Managing Risk Can Be a Balancing Act
04/17/2013 9:00 am EST
In uncertain investing environments, many investors find that a mix of stocks and bonds can help mitigate their risks, says Richard Loth of The Fund Investor’s Schoolhouse.
Admittedly, in today’s investing environment the risks are very real. However, there are a number of strategies to mitigate and manage those risks.
Many financial professionals believe balanced mutual funds represent an investing strategy, which is relatively easy to understand and implement.
In the universe of mutual funds, hybrid is the technical term used to describe those funds with portfolios that are comprised of a mix of stocks and bonds. In general, fund company literature employs such terms as balanced, asset-allocation, and all-weather, to identify these funds in their offerings.
These are funds that tend to perform reasonably well during both favorable and unfavorable economic and market conditions. To simplify the terminology issue in this discussion, I’ll use the balanced label.
The actual stock and bond components in a balanced fund can be fixed or varied within a range of percentages in order to give the fund managers some investment flexibility. In most cases, the three most favored positions generally fall into three categories—moderate, conservative, and aggressive asset allocation.
Stock investments, historically, have had an average annual return of approximately 10%, while bond returns fall between 4% to 6%. Conservative allocation funds are for investors who are satisfied with a relatively lower return in exchange for more safety. On the other hand, the moderate allocation funds incur some risk, but attempt to reward investors with a higher return.
Obviously, the aggressive allocation funds attract the home-run hitters in the investment community, which in my way of thinking make these funds difficult to fit into a “balanced” investing strategy. As such, I’m going to leave them out of this discussion.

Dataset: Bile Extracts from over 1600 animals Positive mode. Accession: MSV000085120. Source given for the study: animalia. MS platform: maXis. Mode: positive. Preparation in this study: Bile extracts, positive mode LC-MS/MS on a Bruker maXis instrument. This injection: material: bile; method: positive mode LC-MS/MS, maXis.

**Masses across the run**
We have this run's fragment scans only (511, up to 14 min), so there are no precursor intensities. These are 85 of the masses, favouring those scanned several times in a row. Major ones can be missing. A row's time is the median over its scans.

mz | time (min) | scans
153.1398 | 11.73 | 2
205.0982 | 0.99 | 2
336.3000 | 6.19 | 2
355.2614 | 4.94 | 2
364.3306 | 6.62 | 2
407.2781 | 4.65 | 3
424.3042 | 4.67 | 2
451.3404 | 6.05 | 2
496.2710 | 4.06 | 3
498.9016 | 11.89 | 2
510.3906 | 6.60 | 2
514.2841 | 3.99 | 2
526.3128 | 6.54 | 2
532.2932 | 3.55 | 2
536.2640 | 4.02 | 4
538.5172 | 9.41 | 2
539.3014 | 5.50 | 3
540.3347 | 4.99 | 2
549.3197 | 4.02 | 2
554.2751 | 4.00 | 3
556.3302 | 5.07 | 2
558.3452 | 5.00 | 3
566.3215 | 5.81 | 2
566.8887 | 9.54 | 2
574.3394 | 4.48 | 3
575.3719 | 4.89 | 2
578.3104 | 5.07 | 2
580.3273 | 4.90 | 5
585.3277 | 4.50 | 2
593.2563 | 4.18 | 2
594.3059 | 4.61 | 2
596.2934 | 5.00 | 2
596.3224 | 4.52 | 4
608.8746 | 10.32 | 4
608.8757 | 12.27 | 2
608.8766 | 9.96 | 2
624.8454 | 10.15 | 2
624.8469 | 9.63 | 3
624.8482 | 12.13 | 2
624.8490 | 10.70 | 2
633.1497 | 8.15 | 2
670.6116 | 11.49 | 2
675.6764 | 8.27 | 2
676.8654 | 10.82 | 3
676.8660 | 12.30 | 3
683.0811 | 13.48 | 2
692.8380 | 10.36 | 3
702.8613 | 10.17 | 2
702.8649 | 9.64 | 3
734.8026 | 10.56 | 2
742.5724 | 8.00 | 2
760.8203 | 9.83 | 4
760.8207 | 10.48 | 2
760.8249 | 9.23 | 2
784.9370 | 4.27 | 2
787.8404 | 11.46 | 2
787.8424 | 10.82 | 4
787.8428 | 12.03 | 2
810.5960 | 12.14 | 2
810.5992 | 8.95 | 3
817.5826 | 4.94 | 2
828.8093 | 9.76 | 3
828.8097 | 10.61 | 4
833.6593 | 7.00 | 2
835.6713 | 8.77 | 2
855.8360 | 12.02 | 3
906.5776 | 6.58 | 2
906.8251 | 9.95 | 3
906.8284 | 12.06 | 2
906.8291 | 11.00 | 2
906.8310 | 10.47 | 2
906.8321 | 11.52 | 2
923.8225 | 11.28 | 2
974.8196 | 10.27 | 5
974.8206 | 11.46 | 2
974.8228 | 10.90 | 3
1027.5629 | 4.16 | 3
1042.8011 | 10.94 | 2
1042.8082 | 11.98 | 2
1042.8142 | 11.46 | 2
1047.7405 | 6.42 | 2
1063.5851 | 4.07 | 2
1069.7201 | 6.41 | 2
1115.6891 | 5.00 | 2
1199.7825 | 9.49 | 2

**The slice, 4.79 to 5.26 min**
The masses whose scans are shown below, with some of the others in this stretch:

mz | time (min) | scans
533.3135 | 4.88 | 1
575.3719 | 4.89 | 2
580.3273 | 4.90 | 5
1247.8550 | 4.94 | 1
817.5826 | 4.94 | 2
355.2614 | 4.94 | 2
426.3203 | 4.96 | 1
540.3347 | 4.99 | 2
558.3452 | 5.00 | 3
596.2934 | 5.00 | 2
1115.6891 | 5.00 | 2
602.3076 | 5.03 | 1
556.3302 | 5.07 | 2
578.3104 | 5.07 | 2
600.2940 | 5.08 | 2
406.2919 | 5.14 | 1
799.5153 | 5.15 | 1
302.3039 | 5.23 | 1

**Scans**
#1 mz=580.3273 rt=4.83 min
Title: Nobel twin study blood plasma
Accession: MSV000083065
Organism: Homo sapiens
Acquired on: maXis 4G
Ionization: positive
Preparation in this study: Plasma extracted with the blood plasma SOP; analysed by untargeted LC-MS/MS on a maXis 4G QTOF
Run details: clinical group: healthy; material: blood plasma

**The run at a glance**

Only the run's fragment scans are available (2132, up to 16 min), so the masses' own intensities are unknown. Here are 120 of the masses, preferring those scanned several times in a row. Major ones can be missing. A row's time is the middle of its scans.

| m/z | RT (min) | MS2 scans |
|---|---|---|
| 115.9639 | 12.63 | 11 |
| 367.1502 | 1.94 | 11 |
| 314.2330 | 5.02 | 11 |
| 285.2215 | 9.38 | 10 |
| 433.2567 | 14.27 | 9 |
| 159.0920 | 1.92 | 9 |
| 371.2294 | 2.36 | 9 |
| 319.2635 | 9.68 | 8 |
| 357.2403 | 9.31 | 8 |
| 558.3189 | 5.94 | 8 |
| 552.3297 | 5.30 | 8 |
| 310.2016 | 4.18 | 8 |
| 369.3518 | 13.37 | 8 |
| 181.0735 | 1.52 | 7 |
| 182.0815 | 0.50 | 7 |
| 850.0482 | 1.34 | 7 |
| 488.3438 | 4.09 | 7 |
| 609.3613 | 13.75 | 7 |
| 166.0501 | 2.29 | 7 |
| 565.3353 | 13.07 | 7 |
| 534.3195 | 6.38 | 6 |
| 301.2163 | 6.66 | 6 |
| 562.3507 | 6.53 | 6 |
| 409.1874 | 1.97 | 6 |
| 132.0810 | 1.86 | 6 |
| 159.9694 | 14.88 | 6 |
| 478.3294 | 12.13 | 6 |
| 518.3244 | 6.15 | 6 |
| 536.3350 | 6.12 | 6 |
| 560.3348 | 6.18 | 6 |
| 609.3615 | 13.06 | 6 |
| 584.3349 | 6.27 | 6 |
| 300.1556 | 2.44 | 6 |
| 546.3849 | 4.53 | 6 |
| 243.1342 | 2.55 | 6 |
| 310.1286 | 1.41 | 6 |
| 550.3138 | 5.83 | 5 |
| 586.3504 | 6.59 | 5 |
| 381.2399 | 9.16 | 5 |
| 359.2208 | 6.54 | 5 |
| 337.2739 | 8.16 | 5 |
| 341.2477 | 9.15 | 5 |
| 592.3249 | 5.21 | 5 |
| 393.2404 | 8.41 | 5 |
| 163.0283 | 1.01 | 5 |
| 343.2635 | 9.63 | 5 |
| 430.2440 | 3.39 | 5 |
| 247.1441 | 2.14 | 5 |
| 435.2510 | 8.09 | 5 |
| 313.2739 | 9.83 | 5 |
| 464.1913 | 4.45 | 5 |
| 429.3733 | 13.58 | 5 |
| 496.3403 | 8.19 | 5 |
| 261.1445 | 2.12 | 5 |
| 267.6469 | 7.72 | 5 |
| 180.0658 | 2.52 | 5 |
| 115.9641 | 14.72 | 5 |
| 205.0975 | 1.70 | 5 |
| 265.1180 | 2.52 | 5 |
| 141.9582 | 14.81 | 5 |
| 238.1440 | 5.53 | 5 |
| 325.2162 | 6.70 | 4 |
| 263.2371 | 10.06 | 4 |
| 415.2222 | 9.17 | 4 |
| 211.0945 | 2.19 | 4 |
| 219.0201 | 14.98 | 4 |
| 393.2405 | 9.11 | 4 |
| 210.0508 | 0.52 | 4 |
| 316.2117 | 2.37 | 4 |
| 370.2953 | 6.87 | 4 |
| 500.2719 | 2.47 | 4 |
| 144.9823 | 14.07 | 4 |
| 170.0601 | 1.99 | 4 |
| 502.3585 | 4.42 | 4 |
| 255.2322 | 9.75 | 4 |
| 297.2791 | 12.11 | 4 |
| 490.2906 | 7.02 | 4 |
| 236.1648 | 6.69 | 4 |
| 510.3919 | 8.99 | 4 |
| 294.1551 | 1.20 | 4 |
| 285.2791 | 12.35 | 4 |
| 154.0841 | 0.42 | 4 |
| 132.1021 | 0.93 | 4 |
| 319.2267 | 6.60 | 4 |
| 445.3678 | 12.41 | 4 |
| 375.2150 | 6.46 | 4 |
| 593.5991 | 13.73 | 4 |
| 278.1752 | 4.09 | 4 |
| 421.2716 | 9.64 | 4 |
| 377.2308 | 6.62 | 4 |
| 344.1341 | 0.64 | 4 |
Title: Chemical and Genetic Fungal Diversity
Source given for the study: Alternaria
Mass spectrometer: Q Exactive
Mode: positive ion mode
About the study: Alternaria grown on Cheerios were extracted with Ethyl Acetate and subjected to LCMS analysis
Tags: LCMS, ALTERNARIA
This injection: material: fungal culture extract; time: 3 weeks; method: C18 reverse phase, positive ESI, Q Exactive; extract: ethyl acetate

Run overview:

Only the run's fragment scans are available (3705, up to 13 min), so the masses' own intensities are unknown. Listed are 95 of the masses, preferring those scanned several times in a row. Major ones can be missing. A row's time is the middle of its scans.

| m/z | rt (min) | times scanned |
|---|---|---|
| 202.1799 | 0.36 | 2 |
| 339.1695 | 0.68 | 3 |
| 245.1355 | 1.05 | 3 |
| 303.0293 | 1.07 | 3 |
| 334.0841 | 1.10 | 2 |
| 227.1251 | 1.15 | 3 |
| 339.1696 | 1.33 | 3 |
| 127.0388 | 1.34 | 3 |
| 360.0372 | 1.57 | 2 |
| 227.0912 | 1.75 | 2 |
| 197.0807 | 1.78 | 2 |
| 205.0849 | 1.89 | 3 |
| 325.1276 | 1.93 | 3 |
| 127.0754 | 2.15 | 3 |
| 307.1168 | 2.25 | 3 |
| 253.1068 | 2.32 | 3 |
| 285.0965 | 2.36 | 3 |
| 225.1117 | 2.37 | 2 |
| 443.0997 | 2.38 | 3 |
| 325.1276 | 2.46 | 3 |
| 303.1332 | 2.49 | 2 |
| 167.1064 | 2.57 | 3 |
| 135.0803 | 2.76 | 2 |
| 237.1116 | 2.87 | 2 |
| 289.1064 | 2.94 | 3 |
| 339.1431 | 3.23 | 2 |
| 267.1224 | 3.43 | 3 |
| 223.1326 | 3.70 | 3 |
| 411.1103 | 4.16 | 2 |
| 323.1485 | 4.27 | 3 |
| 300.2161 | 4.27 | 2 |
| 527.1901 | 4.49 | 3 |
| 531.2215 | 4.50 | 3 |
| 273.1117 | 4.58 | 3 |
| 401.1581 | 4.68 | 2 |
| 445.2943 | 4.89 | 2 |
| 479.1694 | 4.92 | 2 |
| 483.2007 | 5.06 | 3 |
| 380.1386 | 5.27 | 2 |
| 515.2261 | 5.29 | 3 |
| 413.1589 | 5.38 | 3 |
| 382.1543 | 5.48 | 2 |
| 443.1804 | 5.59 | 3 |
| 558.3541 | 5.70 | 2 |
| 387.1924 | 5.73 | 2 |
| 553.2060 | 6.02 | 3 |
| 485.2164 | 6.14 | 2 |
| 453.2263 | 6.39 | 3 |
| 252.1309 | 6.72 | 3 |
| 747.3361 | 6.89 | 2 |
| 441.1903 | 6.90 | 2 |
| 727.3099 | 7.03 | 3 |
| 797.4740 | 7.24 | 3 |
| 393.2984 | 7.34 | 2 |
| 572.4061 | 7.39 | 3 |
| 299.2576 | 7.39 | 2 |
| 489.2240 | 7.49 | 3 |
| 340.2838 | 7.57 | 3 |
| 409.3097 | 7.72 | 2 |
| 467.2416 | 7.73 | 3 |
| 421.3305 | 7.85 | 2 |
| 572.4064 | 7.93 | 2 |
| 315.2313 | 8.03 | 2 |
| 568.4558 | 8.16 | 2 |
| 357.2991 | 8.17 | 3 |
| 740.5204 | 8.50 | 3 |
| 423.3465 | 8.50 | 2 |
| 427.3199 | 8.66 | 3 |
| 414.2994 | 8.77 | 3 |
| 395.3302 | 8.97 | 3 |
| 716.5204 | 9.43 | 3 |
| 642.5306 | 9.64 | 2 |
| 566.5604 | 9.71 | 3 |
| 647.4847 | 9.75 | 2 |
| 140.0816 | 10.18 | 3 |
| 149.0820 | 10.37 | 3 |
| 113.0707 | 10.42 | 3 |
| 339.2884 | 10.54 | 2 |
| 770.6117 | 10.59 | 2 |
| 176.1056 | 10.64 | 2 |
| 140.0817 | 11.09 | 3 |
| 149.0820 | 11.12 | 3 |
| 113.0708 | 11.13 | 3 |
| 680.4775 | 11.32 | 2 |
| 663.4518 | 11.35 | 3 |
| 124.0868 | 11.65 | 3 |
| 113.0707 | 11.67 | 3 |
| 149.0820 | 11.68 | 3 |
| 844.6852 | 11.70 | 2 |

Conservative allocation funds are emphasizing defense over offense, while moderate allocation funds like a little more offense than defense. Don’t forget, however, that both allocations have stock and bond exposure in their portfolios; they simply differ on their allocation.
Depending on their risk tolerance and investment objectives, investors can use these funds to “balance” their risk-return positions in accordance with their personal risk tolerance and perceived market risks.
Balanced funds are not expected to produce spectacular returns, nor are they going to suffer dramatic losses. The stock-bond mix in these funds is a structural feature that cushions your investment in down markets and yet still provides reasonable growth in up markets. Used wisely, balanced funds represent good choices as core investments, no matter which allocation strategy you choose.
I’m going to suggest that you can create a virtual balanced fund by combining two balanced mutual funds, one with a moderate allocation and one with a conservative allocation. You would match the dollars invested in each fund as closely as possible with the intention of maintaining a stock-bond equilibrium, or reasonably close to that position.
However, when market conditions experience substantive change, you can redirect your reinvestment of fund distributions (dividends, interest, and capital gains) and/or new money to the most advantageous risk-return position.
For example, Fund ABC has a typical moderate allocation of 65% stock and 35% bond. Fund XYZ has a typical conservative allocation of 35% stock and 65% bond. In a sustained down market, you would reinvest both funds’ distributions and new money in Fund ABC to take advantage of buying more stocks at lower prices. In an overheated market, you would do the opposite by reinvesting both funds’ distributions and new money in Fund XYZ, buying more bonds and avoiding overpriced stocks.
My proposed “balanced-combo fund”, with an effective combined 50-50 stock-bond portfolio allocation, may seem a little tame for stock investors who perceive stronger growth prospects in larger equity positions. However, in the uncertain times we seem to be dealing with these days, modest returns accompanied by the relative safety of principal might look like a winning proposition.